After thinking about it, though, I realized an abandoned house would have hinted at the book being horror or a thriller, and it’s not. It’s firmly rooted in contemporary realism, so combining a thriller-looking cover with a summary that’s a bit mysterious may actually have worked against getting the book to the target reader.
What I love about this cover is that it’s black, which clearly illustrates that it’s not a light read. It’s not a light or easy story and I like knowing, when I pick up a book, what kind of book I’m getting. The cover is also symbolic of so many aspects of the story. The leaves are covered in frost, showing that they shouldn’t even be alive. But there are small flowers finding their way through anyway. It’s this idea of life fighting for a way, even when it’s impossible. Plus, it also speaks to the story, which does try to show that even in the darkest and coldest places, there can be small bursts of good.
I also did some research into the plant itself, which is stinging nettle, and discovered that the plant thrives in places where iron has been left to rust. The town where the book is set has seen better days and is full of abandoned factories; it is, in essence, “rusting.” In addition, the plant symbolizes being detached from your body and a lost soul, which is the entire premise of the book. After an assault, Ellie is trapped and trying to find her way back to life before. Stinging nettle also helps heal trauma in youth, especially in situations of low self-esteem, and both of these are key parts of Ellie’s character. According to, “[stinging nettle] is also useful for those whose body/soul fusion has been incomplete, or is damaged due to trauma” and this could not speak more to the novel and its themes!
Finally, there’s the title. It’s so bold and the book is very much about Ellie not having a voice and not feeling like she’s even part of the world she lives in. As the summary says, she was a girl no one noticed, but the title refuses to go unnoticed. I like this, as it’s almost like Ellie screaming from the darkness and demanding to be heard for once.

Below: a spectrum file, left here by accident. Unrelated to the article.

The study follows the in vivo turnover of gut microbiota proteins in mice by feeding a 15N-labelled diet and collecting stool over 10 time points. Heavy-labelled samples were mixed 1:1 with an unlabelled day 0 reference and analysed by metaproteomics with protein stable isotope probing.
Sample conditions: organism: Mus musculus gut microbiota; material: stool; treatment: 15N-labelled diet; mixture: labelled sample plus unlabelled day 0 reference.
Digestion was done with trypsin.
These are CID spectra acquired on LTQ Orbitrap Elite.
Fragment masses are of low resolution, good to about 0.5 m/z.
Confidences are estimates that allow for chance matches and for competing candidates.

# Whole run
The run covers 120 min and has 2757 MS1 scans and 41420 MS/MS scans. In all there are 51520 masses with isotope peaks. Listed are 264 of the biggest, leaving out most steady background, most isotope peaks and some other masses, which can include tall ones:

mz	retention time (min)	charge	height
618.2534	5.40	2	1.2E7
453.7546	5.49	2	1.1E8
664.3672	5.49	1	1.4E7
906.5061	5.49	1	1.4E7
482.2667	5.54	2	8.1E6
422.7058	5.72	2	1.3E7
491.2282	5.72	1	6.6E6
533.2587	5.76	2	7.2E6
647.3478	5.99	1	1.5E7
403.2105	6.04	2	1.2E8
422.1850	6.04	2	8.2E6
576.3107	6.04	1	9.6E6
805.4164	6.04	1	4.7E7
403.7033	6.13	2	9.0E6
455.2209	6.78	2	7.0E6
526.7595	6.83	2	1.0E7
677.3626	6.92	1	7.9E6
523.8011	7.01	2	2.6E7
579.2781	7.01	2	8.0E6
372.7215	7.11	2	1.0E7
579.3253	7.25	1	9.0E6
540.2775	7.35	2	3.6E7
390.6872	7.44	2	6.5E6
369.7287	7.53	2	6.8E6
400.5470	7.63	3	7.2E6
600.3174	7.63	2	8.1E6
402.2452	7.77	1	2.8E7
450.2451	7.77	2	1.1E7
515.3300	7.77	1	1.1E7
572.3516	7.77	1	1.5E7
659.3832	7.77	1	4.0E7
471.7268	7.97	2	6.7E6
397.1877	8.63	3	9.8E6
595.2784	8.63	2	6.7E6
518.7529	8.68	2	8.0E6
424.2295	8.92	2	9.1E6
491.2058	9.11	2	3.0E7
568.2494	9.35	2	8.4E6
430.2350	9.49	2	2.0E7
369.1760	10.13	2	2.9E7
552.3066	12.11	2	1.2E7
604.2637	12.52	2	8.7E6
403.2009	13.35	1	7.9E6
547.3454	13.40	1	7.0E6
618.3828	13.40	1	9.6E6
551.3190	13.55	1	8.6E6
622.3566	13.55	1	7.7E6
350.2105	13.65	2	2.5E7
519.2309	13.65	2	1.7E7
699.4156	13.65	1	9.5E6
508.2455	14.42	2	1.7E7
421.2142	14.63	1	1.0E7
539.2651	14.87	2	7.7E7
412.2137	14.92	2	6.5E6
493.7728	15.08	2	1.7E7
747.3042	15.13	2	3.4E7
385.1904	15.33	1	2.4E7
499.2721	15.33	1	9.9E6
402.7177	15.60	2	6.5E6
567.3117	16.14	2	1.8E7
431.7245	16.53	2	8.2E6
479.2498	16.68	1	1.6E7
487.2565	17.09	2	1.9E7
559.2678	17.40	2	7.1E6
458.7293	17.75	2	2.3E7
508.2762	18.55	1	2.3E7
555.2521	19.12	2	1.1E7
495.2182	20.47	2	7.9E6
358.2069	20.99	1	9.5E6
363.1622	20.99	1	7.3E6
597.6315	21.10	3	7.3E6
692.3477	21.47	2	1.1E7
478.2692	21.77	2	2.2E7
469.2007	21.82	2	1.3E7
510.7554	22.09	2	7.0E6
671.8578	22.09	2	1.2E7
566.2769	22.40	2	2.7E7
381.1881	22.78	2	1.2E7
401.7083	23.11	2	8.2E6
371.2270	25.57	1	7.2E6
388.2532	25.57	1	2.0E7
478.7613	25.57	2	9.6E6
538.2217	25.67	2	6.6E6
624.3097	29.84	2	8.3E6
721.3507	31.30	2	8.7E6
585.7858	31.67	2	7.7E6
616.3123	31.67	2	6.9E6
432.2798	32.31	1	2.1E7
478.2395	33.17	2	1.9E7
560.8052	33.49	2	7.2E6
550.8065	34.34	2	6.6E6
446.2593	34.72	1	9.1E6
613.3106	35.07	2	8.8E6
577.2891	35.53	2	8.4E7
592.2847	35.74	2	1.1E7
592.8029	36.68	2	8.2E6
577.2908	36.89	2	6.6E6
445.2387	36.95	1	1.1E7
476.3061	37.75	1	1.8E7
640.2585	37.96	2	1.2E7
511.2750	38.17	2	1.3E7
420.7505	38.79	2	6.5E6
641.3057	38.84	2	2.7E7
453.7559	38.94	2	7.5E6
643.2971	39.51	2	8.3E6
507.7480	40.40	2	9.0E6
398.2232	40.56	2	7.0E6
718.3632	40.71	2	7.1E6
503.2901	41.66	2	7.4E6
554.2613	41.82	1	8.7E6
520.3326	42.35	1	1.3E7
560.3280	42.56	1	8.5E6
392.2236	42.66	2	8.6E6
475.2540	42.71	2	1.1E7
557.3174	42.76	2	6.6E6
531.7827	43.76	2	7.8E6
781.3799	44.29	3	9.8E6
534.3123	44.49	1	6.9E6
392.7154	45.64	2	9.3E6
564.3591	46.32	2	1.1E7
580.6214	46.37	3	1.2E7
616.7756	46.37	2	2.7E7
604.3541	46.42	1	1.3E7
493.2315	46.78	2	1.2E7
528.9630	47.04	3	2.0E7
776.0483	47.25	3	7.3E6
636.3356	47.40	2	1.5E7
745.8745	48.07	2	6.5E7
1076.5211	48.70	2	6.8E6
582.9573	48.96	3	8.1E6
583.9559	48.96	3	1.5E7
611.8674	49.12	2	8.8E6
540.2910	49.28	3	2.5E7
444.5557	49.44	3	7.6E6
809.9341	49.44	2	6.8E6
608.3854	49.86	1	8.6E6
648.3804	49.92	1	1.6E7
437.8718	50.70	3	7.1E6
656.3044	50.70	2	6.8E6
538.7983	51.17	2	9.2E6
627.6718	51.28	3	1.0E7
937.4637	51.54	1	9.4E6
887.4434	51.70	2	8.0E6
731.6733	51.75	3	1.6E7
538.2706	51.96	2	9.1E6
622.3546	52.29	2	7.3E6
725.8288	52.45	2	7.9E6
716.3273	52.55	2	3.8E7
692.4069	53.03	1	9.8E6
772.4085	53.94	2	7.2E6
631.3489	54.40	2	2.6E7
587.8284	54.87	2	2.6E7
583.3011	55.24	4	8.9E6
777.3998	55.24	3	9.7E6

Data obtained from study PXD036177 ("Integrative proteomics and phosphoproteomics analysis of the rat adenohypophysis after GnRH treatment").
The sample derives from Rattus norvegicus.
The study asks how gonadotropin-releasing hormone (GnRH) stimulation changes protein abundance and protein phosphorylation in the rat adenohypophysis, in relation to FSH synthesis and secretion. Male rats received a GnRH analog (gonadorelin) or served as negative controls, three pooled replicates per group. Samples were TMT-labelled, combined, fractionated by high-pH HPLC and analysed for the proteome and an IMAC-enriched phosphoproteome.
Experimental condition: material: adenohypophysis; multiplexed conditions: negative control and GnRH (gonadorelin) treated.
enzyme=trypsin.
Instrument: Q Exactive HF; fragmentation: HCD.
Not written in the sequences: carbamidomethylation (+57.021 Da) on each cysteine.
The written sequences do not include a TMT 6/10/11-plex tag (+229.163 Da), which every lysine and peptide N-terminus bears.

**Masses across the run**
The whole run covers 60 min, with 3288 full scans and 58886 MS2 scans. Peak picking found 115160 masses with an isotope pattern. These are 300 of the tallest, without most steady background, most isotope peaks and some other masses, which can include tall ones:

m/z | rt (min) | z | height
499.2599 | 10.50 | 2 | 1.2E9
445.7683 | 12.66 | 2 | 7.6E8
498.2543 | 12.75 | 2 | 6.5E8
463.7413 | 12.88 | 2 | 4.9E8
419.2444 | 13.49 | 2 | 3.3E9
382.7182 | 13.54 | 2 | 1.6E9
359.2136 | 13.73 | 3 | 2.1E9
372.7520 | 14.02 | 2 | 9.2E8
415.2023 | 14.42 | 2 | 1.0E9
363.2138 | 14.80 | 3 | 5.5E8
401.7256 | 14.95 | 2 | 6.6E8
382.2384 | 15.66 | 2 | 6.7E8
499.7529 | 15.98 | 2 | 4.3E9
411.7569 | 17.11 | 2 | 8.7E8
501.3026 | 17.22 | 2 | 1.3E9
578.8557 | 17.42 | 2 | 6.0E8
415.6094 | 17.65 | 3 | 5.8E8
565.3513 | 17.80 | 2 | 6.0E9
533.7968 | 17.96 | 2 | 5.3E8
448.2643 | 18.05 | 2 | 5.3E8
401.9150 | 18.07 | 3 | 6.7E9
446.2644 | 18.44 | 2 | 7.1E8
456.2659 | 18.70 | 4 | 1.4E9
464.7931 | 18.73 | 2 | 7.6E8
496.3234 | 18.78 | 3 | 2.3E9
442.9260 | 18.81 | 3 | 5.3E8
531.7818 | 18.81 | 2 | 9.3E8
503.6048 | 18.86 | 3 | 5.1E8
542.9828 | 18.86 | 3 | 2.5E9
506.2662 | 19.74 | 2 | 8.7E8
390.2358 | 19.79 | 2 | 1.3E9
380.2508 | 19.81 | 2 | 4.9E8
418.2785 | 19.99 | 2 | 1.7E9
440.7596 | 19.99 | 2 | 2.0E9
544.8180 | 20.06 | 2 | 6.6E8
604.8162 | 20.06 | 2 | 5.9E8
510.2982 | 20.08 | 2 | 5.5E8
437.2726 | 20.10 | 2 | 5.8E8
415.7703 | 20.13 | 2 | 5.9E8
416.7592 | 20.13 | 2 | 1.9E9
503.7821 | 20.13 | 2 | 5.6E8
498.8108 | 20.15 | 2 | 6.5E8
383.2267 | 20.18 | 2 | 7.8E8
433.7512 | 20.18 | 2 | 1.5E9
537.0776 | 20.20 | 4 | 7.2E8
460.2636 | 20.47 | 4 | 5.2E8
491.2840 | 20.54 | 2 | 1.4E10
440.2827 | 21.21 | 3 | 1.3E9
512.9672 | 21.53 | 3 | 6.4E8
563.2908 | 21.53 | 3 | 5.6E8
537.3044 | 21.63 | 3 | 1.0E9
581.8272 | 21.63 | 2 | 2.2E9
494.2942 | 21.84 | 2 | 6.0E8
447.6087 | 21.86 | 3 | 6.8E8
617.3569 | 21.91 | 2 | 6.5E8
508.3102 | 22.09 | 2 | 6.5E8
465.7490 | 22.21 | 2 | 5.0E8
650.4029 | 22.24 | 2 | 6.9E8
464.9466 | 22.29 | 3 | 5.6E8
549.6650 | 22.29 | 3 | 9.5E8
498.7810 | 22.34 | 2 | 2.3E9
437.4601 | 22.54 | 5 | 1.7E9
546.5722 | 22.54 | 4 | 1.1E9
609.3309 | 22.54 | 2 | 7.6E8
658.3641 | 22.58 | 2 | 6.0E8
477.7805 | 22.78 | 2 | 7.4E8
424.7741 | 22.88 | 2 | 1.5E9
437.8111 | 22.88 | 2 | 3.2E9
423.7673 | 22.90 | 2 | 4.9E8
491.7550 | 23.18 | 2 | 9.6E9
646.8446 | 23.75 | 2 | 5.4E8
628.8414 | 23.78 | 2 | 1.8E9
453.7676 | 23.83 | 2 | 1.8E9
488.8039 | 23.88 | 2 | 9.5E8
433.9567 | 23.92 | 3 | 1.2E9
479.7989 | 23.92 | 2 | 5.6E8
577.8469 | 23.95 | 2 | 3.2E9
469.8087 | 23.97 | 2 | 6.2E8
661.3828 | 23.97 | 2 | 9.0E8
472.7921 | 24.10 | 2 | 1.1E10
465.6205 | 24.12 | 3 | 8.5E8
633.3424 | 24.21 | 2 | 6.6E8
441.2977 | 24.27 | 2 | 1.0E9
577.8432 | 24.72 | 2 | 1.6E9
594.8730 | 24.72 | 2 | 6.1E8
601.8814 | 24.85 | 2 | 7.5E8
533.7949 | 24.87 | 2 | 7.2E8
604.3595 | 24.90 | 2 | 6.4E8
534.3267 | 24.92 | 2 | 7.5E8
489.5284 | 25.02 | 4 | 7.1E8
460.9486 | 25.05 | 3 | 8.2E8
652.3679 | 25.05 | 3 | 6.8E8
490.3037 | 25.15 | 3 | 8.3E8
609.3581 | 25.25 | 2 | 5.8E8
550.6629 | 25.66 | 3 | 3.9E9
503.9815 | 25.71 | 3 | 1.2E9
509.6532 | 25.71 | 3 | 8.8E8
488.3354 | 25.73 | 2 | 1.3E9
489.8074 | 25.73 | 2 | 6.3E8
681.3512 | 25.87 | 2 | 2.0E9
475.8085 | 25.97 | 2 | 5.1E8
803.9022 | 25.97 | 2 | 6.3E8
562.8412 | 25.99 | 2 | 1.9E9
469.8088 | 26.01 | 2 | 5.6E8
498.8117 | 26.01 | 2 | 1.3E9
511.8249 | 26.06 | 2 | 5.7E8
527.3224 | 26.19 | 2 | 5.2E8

So, while I had little say in the cover, it really does capture everything about this story beautifully and I think it speaks volumes to what a reader can expect.

Author Interview

When did you first realize you wanted to be a writer?
I don’t know if I ever had an official epiphany or anything, but I have always loved books. Writers were sort of my superheroes growing up. I loved making up stories and I loved living inside of other people’s stories. I think writing just evolved naturally from that.

How long does it take you to write a book?
I have the worst writing habits and I think it’s kind of important to admit that. There are a million and a half articles out there about how to write, but I know none of them seem to apply to me. I think this shows that writing needs to be whatever process you need it to be. Writing a book, in my case, actually only takes about six weeks. That said, I spend about eight months just thinking about the idea. I let the story develop in my head until I have a better sense of who the character is, where it takes place, etc. I’m always “writing” in the way that I keep notes of random thoughts as they come to me, but most of my process involves waiting for the character to form. Once they do, it takes me about six weeks to get the story down. And then there’s revision and edits, of course.